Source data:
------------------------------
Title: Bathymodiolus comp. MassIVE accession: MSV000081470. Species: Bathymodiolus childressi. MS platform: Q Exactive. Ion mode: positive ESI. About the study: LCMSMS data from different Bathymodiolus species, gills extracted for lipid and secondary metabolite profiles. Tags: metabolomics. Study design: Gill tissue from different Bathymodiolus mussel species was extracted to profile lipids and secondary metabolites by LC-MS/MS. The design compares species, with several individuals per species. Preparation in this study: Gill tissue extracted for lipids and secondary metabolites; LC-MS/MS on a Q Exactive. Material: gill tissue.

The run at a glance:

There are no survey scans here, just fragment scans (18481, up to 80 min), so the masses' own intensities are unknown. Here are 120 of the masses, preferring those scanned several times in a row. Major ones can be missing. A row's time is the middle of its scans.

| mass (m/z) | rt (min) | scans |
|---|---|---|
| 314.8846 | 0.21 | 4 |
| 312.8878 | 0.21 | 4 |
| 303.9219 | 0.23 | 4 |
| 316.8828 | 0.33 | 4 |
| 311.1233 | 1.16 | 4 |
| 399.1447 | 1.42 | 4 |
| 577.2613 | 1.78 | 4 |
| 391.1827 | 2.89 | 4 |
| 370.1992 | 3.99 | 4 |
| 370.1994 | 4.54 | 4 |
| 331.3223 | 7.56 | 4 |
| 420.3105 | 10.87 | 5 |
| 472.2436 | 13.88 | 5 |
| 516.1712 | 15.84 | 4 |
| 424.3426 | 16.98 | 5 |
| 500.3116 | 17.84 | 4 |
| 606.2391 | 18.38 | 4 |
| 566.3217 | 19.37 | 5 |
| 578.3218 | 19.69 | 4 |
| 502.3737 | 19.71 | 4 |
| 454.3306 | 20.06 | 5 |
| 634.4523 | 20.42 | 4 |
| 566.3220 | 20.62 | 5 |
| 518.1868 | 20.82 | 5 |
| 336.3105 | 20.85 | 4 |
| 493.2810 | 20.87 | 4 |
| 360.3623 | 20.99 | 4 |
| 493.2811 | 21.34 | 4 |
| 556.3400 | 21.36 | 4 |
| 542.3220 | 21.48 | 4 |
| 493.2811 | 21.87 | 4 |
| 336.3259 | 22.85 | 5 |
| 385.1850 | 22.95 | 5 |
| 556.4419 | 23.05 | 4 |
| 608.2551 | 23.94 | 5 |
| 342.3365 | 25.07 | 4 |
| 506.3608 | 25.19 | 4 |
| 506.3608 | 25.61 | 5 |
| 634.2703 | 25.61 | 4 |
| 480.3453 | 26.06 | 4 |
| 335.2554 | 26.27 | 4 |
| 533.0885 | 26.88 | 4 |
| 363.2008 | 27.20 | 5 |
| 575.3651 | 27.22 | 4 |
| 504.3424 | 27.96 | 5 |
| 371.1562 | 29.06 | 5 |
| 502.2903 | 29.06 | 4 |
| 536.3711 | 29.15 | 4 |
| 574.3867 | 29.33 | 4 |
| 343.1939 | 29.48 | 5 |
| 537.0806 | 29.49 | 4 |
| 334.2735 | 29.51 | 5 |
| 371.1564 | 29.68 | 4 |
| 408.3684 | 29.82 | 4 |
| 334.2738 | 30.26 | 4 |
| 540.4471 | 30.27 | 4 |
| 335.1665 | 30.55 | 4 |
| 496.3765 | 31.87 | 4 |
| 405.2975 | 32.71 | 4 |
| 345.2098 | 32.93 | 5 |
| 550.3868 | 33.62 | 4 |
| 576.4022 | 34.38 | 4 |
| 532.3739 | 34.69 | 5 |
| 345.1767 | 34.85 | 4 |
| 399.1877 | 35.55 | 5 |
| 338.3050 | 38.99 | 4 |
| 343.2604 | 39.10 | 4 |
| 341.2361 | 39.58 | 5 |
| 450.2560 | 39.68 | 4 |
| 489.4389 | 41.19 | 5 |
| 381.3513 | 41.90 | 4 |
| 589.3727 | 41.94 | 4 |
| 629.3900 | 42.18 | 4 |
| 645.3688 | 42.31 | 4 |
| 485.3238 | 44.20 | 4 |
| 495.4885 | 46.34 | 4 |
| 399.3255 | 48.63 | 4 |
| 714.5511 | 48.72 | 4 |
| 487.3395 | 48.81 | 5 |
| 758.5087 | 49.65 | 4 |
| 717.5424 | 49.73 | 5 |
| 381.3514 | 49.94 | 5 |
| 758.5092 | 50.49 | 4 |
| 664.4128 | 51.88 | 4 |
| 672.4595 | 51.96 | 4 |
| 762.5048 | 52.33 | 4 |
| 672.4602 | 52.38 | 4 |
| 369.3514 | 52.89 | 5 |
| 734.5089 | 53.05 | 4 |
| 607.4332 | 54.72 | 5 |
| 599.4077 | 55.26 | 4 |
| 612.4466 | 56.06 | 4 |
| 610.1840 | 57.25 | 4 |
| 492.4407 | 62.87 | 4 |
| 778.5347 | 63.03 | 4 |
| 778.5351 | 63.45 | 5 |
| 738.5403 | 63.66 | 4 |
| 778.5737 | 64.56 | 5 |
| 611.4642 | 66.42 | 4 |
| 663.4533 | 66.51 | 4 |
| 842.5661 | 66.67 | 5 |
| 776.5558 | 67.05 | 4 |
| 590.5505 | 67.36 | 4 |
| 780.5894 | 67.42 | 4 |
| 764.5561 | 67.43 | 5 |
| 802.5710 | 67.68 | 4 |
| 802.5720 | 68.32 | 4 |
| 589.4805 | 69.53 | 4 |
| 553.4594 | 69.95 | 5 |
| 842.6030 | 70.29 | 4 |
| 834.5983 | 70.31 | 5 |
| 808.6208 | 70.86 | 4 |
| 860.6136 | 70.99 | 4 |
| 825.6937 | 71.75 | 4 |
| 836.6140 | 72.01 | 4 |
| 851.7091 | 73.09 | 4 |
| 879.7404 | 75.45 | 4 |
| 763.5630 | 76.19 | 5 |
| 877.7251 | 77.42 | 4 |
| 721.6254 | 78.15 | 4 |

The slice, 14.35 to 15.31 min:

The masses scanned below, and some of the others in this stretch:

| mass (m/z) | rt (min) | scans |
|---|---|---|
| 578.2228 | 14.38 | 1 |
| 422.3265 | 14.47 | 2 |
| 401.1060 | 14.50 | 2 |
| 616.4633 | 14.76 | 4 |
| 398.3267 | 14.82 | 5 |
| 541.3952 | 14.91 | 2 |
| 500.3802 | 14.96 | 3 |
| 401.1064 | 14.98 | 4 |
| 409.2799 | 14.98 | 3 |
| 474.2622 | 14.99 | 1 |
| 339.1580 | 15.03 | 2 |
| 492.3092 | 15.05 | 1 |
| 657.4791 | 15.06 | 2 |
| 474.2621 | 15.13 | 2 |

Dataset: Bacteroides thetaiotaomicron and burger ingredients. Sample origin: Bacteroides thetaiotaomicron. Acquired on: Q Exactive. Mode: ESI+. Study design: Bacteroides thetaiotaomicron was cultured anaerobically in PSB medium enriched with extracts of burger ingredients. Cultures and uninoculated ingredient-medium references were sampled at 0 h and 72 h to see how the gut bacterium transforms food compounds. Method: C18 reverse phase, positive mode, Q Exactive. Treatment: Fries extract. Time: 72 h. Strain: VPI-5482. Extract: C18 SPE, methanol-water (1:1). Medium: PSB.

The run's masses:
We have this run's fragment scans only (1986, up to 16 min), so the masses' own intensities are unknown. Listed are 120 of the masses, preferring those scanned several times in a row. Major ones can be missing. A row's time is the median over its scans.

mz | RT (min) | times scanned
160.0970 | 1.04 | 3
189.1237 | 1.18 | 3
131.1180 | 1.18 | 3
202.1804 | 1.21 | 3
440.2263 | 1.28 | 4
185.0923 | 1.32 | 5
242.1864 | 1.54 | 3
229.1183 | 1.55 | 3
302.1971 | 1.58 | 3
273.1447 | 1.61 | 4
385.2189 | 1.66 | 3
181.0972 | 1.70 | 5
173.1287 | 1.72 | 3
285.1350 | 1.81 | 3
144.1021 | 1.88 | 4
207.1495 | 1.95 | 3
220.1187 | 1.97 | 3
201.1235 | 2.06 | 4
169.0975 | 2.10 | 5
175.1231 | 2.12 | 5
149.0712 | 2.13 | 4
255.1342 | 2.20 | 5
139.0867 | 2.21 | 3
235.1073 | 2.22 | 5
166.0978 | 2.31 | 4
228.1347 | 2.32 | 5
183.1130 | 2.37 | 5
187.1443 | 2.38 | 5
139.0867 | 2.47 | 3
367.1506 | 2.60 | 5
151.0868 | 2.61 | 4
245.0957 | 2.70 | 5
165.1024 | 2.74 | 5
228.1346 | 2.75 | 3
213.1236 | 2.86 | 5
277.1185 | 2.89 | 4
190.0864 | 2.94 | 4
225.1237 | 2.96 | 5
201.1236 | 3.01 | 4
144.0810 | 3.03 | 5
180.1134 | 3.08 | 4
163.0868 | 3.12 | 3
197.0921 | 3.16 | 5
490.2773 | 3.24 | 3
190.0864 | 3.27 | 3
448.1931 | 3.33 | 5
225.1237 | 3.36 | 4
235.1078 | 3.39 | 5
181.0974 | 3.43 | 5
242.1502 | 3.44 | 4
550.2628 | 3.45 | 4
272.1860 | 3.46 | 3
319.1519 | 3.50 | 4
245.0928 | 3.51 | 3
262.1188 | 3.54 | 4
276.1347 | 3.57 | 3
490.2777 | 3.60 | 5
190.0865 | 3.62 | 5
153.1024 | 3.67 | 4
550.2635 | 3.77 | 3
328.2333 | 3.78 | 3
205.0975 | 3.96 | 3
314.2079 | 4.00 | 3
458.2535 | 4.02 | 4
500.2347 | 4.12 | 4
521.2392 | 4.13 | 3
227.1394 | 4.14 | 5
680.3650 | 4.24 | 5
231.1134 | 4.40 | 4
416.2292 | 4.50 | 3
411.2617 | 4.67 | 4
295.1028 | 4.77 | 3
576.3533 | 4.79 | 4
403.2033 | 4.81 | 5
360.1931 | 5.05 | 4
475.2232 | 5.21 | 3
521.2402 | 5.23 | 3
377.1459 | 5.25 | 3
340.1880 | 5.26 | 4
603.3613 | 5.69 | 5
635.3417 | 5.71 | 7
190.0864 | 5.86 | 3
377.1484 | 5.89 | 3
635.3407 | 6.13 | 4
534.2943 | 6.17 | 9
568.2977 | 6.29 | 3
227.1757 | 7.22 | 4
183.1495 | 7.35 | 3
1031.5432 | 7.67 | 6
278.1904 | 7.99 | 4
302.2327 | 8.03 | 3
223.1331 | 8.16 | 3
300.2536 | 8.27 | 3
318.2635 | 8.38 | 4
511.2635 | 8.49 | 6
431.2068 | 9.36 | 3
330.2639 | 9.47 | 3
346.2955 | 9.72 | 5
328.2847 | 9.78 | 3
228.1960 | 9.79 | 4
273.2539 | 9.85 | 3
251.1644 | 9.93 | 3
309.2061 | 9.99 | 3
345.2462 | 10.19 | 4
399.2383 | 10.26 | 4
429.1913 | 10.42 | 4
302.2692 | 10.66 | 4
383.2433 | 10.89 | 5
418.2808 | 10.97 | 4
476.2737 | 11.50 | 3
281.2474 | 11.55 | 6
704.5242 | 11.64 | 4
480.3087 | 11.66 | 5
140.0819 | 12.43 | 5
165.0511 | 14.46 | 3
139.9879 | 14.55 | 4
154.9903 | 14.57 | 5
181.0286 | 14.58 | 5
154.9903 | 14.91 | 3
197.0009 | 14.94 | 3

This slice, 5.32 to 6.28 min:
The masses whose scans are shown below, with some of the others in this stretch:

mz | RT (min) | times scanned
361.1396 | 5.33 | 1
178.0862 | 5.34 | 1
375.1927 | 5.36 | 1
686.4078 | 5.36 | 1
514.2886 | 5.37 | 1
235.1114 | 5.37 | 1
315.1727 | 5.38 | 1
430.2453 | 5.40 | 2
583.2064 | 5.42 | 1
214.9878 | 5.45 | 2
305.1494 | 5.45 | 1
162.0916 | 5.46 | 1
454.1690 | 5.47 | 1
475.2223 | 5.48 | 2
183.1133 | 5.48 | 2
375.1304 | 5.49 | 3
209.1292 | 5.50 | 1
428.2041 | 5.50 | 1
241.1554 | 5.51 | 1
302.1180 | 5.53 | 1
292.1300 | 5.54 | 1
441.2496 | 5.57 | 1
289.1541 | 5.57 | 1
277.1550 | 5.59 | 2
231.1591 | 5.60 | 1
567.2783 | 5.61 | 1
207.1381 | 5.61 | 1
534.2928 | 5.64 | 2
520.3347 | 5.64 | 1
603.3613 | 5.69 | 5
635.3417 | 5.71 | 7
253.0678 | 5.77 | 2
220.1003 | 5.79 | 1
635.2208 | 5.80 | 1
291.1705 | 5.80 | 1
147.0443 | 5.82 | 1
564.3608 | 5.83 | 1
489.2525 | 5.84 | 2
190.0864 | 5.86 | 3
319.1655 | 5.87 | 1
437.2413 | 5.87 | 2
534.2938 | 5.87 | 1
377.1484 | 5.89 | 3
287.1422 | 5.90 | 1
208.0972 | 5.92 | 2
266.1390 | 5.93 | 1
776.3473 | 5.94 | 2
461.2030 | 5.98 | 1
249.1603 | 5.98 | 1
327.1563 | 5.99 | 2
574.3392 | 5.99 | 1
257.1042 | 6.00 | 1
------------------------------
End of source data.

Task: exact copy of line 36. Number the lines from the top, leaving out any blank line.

| 493.2811 | 21.87 | 4 |